Music

With ‘Issa,’ 21 Savage Proves He’s More Than Meets The Eye

In both his raps and his visuals, 21 Savage depicts himself as ghoulish and disaffected, which is probably the appeal for his many fans. It’s no secret that despite its characterization as “CNN for Black people” by Chuck D so long ago, hip-hop is primarily consumed by an audience with experience in the difficulties and idiosyncrasies of lower income Black life. Rap music gives that audience a window into a highly dramatized version of that world, like an audio rendition of The Wire, letting them feel the excitement of the precarious situations faced by struggling folks in the ghettos in America, with none of the physical danger. The more dangerous-seeming the medium of delivery, the more “authentic” the experience is, which makes 21 Savage the realest rapper out.

The 24-year rapper uses violent, borderline gory imagery in his presentation, wearing horror movie masks in publicity stills and prominently featuring knives on all his murder-themed (The Slaughter Tape, Slaughter King) tape covers — and on his own forehead, prompting one of the greatest rap-related memes to hit the internet, which in turn fed back into the naming of his newest full-length release, Issa Album, which has been surprisingly successful since its release, proving the naysayers wrong. Everything is washed out in the same blood red overtone, suggesting a massacre has just taken place, and 21 is here to revel in the mess. The air of menace hovering over him is almost palpable.

Yet, peel away the layers and what you get isn’t wholly what you saw. Yes, he totes choppers (that’s lingo for “assault rifles,” a favorite of posturing rappers looking to assure their fans that they are indeed “about that life”) in his videos, he proudly represents and promotes the local Atlanta chapter of the infamous Bloods gang, and he is often photographed scowling, snarling, or smirking nastily rather than smiling. But he is also one of eleven children born to his mother Heather, who is of Dominica descent. He also practices Ifá, a religion and system of divination with roots in West Africa. He is currently dating model and activist Amber Rose, whom he treats far more respectfully than her ex-boyfriend Kanye West, which puts him in regular contact with the child of similarly-tattoo-blasted, but decidedly more laid back Pittsburgh rapper Wiz Khalifa, yet the two have decidedly less friction than any other high-profile mixed family of celebrities, such as Future, Ciara, and Russell Wilson or Tyga, Black Chyna, and Rob Kardashian.

“People believe me, and they don’t really believe a lot of people,” he explained in a recent interview with Rolling Stone. “They feel like I’m telling the truth – ’cause I’m telling the truth. That’s why a lot of people gravitate towards me: I’m a real n—- in a fake-ass industry.” Yet, Issa illustrates that there is far more to such a designation than a sinister leer and violent lyrics. “Bank Account” is a decidedly rapper-ly celebration of his newfound wealth, while his monotonous, disaffected delivery both belies and reaffirms the refrain of “Numb”: “Numb the pain with the money.”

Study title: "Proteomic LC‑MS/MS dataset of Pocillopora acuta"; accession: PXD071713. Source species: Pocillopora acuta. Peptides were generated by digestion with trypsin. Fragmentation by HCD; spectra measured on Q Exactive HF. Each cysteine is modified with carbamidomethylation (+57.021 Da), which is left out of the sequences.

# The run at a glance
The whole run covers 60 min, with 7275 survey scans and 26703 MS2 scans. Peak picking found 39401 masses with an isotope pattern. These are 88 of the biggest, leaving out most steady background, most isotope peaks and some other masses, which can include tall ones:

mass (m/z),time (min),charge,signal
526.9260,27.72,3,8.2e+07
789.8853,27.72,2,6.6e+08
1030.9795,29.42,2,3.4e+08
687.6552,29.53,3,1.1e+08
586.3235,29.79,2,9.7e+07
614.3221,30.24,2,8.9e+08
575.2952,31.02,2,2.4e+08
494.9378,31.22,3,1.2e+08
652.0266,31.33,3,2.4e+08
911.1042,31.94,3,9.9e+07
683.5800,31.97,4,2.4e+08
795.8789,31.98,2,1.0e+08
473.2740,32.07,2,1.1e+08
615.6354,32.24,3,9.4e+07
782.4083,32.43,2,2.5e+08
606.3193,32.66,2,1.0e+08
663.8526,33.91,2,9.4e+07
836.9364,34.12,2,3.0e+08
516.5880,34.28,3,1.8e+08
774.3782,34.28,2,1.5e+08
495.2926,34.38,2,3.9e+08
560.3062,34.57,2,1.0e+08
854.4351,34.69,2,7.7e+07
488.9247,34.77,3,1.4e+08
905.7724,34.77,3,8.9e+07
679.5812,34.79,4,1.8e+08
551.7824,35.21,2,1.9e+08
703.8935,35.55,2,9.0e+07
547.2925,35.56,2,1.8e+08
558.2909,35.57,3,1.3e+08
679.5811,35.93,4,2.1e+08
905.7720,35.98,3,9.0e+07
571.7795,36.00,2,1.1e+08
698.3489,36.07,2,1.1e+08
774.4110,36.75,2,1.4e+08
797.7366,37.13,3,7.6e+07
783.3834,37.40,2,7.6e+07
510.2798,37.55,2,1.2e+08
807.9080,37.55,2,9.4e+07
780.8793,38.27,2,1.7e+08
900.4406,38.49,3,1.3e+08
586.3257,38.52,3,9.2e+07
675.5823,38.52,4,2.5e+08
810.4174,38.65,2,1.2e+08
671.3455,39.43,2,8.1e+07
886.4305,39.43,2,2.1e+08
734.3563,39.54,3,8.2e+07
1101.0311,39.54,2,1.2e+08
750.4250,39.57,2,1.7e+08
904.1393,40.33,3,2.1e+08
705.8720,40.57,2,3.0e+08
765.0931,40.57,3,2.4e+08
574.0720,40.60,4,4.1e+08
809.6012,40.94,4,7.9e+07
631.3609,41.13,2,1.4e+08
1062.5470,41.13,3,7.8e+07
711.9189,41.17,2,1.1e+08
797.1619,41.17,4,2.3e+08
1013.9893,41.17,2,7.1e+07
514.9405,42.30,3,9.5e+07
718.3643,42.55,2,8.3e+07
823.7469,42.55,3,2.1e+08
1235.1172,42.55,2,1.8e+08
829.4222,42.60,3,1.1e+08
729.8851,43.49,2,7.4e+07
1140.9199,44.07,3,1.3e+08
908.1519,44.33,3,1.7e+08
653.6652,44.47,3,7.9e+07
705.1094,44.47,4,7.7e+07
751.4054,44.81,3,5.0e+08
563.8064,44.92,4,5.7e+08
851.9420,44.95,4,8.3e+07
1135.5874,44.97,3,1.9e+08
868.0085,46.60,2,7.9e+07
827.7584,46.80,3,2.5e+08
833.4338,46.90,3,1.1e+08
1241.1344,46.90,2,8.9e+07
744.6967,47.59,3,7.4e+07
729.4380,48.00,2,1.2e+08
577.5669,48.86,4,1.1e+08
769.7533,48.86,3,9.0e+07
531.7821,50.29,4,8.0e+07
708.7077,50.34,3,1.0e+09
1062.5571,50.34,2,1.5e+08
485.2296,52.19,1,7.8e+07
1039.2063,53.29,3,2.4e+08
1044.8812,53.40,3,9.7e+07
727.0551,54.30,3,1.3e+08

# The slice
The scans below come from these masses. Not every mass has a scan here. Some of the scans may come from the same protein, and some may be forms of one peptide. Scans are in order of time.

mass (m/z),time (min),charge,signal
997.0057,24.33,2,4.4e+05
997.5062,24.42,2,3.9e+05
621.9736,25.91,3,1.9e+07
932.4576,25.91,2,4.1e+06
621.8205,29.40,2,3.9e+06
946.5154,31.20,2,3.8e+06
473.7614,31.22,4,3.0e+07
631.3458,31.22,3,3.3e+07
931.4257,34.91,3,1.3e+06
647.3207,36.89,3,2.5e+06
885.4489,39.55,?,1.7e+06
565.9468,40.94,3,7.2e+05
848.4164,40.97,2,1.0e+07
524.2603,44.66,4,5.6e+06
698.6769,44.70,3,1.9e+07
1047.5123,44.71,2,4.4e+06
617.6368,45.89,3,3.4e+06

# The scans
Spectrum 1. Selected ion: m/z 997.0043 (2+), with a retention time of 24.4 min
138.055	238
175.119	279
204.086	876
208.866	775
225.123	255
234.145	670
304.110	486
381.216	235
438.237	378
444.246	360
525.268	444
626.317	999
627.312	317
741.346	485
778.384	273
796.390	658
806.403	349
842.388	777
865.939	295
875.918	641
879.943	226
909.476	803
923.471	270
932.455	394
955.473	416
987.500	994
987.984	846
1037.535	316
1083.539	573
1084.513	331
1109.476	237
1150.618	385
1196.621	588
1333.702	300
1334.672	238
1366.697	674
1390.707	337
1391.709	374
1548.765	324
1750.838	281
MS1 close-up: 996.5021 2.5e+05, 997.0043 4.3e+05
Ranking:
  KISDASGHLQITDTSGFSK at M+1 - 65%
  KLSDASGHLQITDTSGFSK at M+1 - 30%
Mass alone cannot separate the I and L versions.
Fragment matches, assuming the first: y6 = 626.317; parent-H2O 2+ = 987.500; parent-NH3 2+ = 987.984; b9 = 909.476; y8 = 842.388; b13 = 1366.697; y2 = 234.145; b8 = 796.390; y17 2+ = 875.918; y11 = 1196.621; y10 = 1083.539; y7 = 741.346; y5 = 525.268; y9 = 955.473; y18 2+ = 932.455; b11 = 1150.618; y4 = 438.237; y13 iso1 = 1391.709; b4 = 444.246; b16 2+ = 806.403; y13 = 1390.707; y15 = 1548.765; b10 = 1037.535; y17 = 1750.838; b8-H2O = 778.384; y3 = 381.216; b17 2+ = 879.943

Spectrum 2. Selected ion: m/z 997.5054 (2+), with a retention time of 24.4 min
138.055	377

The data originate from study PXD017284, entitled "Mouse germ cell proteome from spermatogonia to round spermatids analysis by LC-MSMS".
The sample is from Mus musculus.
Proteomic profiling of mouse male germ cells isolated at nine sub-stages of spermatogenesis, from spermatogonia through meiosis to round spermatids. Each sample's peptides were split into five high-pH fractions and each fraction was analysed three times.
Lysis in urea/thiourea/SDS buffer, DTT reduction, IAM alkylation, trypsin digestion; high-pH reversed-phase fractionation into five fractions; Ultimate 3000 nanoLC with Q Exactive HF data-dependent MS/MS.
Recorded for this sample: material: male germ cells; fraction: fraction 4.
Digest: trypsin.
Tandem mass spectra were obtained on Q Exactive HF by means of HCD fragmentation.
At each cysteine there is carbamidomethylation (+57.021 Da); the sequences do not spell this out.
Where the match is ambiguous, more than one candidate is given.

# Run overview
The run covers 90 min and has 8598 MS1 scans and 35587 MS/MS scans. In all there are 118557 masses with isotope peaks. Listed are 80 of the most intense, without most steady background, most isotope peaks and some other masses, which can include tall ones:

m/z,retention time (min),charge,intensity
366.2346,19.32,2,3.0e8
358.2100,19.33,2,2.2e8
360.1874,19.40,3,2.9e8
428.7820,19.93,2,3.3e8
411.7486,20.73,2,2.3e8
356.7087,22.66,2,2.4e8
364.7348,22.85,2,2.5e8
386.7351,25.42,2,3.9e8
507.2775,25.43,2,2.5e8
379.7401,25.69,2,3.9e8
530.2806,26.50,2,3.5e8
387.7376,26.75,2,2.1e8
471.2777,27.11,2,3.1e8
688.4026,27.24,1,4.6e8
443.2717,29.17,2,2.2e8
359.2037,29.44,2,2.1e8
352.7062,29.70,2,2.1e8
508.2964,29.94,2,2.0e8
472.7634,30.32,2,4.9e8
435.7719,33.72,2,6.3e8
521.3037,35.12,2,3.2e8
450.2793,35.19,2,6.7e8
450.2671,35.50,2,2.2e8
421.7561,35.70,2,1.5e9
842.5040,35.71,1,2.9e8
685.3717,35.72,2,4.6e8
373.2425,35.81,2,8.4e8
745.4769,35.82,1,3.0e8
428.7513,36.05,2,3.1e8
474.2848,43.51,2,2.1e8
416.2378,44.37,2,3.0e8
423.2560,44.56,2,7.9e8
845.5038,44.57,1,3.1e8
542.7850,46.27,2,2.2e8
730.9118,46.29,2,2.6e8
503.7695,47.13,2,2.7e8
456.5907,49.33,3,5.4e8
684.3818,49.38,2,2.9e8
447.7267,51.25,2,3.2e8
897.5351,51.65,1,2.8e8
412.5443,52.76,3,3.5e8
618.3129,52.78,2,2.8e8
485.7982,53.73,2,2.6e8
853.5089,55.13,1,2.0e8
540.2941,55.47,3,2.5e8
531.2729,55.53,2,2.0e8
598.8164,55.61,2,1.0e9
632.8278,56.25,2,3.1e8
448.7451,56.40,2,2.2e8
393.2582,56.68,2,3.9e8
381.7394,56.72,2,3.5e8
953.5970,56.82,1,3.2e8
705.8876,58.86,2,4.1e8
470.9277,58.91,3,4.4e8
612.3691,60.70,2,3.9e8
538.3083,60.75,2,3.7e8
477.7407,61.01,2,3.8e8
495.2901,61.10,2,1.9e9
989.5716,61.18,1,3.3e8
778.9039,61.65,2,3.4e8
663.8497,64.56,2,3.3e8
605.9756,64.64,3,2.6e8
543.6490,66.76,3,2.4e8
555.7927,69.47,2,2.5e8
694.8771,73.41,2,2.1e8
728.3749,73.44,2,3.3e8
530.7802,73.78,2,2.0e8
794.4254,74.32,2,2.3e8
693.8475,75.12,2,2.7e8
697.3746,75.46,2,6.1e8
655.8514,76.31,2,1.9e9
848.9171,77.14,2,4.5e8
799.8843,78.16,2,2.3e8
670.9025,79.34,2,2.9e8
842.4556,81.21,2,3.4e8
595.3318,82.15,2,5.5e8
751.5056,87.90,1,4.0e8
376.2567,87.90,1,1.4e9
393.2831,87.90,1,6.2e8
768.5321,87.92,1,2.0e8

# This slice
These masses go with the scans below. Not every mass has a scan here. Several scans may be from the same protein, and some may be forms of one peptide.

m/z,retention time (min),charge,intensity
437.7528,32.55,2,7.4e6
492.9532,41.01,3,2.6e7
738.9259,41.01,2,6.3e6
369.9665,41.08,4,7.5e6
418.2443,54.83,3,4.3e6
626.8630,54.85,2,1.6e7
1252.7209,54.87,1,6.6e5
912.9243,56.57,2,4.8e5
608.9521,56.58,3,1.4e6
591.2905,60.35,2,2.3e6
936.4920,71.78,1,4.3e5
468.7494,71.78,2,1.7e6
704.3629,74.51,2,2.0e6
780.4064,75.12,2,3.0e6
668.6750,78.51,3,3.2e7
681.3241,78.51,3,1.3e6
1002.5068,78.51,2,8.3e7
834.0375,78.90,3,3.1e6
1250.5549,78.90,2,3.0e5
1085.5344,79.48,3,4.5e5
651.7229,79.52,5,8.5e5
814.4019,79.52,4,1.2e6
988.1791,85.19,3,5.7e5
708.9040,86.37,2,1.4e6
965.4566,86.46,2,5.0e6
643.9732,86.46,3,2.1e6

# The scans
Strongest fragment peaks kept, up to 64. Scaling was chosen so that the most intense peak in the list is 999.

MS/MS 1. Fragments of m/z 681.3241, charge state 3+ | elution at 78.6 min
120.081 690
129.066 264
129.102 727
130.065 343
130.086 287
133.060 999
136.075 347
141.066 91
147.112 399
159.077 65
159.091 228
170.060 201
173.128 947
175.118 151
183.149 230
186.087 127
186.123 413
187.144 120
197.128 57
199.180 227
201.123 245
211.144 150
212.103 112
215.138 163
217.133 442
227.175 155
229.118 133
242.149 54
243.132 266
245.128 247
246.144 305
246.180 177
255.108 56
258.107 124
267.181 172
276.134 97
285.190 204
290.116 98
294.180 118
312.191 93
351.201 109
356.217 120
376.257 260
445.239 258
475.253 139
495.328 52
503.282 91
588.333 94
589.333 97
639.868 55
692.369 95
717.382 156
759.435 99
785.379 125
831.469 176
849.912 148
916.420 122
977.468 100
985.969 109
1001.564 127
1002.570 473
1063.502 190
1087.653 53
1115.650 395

21 Savage is someone who’s seen and experienced a few things that would scare some of his more straight-laced fans back across to the nice side of the tracks if they even caught wind such goings-on were unfolding within a thousand yard radius. “I was running around robbing n—-s and shooting n—-s and sh*t. I was just hanging out around a rapper that I knew on some n—-s-be-wanting-street-cred type sh*t. He was introducing me to everybody. I met Sonny (Digital) first, then Metro (Boomin). They pushed me to rap,” he remarks, but it still took getting shot six times — on his 21st birthday, no less — for him to clean up his act and start taking music seriously.

His history might just explain why he has no use for elaborate delivery or metaphors; his rhyme patterns are almost simplistic, his tone muted, as if even when he is celebratory, he knows that it could all be gone in an instant. Call it “PTSD rap.” Even on the innocuously-titled “Baby Girl,” he brags of the clarity of the diamonds in his chain, but all in the same laconic flow, like he won’t allow himself to get too excited over anything, even the possibility that his paramour may “suck me like a lollipop, baby girl.” It’s affected disaffect; it’s the approach of someone who numbs himself to the sweet dreams to keep the nightmares at bay.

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He explicitly addresses this on “Nothin New,” evoking Civil Rights and the destitute conditions of impoverished citizens: “Treat us like slaves then they lock us up in cages / Young, black, poor, ain’t had a father since a baby / Why you think we skip school and hang out on the pavement?/ Why you think we ridin’ ’round with choppers off safety? … Anger in my genes, they used to hang us up with ropes / Civil rights came so they flood the hood with coke / Breakin’ down my people, tryna kill our faith and hope / They killed Martin Luther King and all he did was spoke.”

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